The move has been rumored since April after UCLA reportedly pursued the 60-year-old for the Bruins’ head coaching vacancy.
“I’ve said from Day 1 that (Kentucky) would be the gold standard and it has been for student-athletes and coaches,” Calipari said in a statement. “As I enter my 11th year, I’m reminded it took me 20 years to get an opportunity … like this. There is no other place I want to be. As I look forward, my mindset is what’s next and how can we be first at it for the young people that we coach.”
The Hall of Fame coach has the option to step down after the sixth year in his new contract to become a special assistant to the athletics director/university representative. He would receive $950,000 in annual compensation for the position.
Calipari is 305-71 in 10 seasons with the Wildcats and led them to a national championship in 2012. He was named AP College Coach of the Year in 2015 and oversaw future NBA stars Anthony Davis, Karl-Anthony Towns, and DeMarcus Cousins during their lone collegiate seasons.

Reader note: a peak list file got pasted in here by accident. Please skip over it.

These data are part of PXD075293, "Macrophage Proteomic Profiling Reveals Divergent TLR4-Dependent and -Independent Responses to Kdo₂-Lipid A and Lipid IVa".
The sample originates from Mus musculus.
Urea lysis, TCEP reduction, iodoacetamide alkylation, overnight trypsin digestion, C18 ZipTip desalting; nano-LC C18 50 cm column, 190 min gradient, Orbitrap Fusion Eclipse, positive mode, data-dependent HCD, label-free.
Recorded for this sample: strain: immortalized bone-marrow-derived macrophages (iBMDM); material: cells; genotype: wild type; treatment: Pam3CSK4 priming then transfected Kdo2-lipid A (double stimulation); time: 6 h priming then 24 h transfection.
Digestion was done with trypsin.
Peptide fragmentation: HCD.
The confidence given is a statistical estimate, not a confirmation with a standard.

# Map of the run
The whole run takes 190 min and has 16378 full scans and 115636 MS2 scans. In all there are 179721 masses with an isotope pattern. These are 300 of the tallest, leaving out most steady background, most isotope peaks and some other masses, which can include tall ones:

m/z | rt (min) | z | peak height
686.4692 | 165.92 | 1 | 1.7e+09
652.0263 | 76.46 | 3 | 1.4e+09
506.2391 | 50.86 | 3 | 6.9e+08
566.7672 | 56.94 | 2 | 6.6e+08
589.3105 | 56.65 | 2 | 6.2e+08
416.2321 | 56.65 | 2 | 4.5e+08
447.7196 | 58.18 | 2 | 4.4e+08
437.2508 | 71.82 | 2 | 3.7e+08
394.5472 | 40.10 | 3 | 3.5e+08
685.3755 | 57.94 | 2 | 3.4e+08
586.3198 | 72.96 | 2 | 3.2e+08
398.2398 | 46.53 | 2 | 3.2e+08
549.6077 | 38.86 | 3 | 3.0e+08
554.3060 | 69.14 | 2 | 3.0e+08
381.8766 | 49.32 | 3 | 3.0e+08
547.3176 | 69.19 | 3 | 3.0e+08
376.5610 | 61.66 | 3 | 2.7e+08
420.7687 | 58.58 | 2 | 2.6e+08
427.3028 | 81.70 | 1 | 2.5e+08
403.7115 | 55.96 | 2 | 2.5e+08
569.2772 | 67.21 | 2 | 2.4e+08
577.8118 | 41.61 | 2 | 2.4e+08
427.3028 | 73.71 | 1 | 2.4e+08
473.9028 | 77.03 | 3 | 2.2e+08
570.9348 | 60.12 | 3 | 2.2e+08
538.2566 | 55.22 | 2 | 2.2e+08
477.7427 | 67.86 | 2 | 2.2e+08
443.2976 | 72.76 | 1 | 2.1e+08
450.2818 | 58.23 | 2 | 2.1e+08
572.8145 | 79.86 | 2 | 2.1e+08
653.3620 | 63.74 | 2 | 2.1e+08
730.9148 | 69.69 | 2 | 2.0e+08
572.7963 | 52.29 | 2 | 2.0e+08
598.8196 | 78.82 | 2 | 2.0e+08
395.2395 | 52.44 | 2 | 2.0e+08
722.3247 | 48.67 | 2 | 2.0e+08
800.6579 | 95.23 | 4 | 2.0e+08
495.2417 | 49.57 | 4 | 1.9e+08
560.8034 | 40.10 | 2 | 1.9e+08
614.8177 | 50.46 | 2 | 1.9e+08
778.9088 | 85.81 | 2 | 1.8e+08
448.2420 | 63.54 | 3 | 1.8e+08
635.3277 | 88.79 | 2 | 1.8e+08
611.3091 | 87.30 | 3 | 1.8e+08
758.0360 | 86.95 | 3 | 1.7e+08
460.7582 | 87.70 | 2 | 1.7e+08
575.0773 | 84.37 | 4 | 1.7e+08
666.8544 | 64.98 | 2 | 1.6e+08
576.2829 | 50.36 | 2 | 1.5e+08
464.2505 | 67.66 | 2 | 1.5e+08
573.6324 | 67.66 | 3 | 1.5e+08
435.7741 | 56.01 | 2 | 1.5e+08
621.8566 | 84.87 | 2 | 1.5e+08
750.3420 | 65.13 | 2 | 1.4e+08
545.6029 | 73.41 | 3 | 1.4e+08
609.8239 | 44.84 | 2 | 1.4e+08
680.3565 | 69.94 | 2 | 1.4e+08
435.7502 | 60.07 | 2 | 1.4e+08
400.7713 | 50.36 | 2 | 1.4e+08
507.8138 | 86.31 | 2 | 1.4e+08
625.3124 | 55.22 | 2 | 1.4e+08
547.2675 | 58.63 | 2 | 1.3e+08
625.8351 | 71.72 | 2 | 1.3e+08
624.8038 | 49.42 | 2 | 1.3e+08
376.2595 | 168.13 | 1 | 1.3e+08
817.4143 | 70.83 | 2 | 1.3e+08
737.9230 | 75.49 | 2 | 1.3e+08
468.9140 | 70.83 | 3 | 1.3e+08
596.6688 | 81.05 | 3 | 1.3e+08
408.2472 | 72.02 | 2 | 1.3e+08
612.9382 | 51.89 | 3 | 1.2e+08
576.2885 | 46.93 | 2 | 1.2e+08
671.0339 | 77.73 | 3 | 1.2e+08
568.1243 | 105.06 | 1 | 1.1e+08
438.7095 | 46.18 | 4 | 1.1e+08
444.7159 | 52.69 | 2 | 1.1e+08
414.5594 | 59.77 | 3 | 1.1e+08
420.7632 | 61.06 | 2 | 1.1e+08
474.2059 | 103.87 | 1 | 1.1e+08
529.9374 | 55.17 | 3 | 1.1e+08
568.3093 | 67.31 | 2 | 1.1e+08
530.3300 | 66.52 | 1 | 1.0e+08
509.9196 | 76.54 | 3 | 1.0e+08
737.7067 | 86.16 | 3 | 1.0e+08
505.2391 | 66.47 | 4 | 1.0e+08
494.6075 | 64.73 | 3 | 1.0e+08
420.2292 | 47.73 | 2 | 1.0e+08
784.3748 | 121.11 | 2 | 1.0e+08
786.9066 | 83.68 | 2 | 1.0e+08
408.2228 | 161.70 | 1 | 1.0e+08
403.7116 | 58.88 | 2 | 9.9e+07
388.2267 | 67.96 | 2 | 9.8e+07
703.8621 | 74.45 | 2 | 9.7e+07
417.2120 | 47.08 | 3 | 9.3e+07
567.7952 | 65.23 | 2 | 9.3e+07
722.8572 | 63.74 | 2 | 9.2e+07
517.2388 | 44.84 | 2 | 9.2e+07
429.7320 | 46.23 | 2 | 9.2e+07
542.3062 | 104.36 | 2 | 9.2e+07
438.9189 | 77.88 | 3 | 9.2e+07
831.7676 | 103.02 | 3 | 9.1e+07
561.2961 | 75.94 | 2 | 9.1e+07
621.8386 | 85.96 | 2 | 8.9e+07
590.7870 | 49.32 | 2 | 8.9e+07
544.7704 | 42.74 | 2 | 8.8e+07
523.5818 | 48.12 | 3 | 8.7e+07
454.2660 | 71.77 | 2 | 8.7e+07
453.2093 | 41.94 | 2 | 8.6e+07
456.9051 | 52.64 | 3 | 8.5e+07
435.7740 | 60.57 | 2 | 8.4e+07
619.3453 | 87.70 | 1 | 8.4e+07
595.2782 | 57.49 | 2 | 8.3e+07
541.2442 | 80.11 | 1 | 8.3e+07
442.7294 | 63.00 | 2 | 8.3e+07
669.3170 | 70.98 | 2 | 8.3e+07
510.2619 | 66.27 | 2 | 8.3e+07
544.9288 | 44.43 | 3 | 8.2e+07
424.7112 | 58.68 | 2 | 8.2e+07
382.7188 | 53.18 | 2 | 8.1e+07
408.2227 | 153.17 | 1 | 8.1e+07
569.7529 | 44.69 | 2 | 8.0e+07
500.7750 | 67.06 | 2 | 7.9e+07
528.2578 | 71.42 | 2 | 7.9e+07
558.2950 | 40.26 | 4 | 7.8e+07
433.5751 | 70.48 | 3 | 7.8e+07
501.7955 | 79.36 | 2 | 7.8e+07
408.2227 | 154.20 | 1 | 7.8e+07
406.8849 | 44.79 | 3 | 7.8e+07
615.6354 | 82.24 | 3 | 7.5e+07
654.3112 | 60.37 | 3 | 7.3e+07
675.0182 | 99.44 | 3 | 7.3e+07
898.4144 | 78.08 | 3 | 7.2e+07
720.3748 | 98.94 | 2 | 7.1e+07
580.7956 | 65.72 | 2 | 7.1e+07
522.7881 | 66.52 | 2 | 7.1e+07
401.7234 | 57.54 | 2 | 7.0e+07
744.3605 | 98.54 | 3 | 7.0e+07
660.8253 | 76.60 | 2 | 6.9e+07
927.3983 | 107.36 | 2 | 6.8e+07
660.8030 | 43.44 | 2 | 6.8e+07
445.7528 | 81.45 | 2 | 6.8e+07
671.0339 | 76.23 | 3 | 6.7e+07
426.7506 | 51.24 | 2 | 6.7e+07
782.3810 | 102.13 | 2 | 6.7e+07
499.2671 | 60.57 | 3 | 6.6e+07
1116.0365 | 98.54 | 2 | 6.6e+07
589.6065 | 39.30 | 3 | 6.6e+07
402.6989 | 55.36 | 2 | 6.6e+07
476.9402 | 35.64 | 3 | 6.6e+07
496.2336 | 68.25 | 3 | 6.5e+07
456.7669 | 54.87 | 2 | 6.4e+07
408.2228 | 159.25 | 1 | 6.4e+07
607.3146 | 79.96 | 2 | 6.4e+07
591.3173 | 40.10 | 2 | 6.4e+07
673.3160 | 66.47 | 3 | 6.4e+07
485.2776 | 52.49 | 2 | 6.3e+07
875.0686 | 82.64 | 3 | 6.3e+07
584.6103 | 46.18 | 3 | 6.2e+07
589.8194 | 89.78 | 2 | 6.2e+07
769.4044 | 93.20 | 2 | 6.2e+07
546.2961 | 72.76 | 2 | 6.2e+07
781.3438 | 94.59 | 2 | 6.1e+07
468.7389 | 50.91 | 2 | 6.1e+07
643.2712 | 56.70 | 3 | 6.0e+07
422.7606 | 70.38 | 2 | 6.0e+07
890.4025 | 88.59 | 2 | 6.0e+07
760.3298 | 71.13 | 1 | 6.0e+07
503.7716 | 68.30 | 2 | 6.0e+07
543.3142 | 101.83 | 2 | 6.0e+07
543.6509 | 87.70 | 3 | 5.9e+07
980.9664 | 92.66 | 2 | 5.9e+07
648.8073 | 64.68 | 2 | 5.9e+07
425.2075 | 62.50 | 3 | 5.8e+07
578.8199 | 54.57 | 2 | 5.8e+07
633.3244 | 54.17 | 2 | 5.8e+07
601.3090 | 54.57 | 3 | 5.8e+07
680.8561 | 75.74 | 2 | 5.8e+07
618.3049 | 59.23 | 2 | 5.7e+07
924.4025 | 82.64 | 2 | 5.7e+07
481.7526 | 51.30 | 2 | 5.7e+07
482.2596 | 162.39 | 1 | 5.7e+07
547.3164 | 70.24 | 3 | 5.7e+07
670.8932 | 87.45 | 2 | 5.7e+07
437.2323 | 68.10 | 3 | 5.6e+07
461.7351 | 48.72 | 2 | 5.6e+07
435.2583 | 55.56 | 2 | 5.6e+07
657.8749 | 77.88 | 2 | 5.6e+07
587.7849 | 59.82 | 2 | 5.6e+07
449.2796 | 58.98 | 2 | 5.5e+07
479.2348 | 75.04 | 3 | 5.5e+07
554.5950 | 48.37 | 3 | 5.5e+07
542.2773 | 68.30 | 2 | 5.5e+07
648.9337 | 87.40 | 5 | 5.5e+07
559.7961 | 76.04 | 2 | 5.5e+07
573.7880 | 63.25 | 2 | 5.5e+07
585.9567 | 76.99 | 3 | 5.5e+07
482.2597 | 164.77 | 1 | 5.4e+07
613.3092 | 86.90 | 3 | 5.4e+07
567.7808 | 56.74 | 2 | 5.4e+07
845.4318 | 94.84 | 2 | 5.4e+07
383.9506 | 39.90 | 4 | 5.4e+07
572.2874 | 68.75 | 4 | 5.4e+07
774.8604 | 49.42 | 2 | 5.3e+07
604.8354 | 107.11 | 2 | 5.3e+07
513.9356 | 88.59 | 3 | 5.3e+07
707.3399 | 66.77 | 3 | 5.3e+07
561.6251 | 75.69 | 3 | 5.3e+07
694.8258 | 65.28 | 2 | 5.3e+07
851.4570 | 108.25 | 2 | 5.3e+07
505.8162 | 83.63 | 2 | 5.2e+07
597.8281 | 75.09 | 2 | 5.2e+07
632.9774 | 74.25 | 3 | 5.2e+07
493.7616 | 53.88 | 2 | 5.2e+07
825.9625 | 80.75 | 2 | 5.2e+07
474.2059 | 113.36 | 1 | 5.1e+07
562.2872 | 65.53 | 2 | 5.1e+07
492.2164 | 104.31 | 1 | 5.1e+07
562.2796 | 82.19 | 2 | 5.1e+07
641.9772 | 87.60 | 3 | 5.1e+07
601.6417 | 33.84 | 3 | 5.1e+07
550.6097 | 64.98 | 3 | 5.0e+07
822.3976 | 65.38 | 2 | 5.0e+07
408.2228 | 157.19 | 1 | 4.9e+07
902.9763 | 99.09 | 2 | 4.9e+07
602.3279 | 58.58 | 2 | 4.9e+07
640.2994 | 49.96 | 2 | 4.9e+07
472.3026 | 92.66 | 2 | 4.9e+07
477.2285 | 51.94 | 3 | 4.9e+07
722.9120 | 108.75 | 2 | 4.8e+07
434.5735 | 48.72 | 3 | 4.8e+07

No other collegiate head coach has more wins, NCAA Tournament wins, Final Four appearances, Elite Eight berths, or Sweet 16s than Calipari since his arrival in Lexington during the 2009-10 season.
Kentucky has made the NCAA Tournament in all but one of Calipari’s campaigns. The team was eliminated from this year’s tournament following a 77-71 overtime loss to SEC foe Auburn in the Elite Eight.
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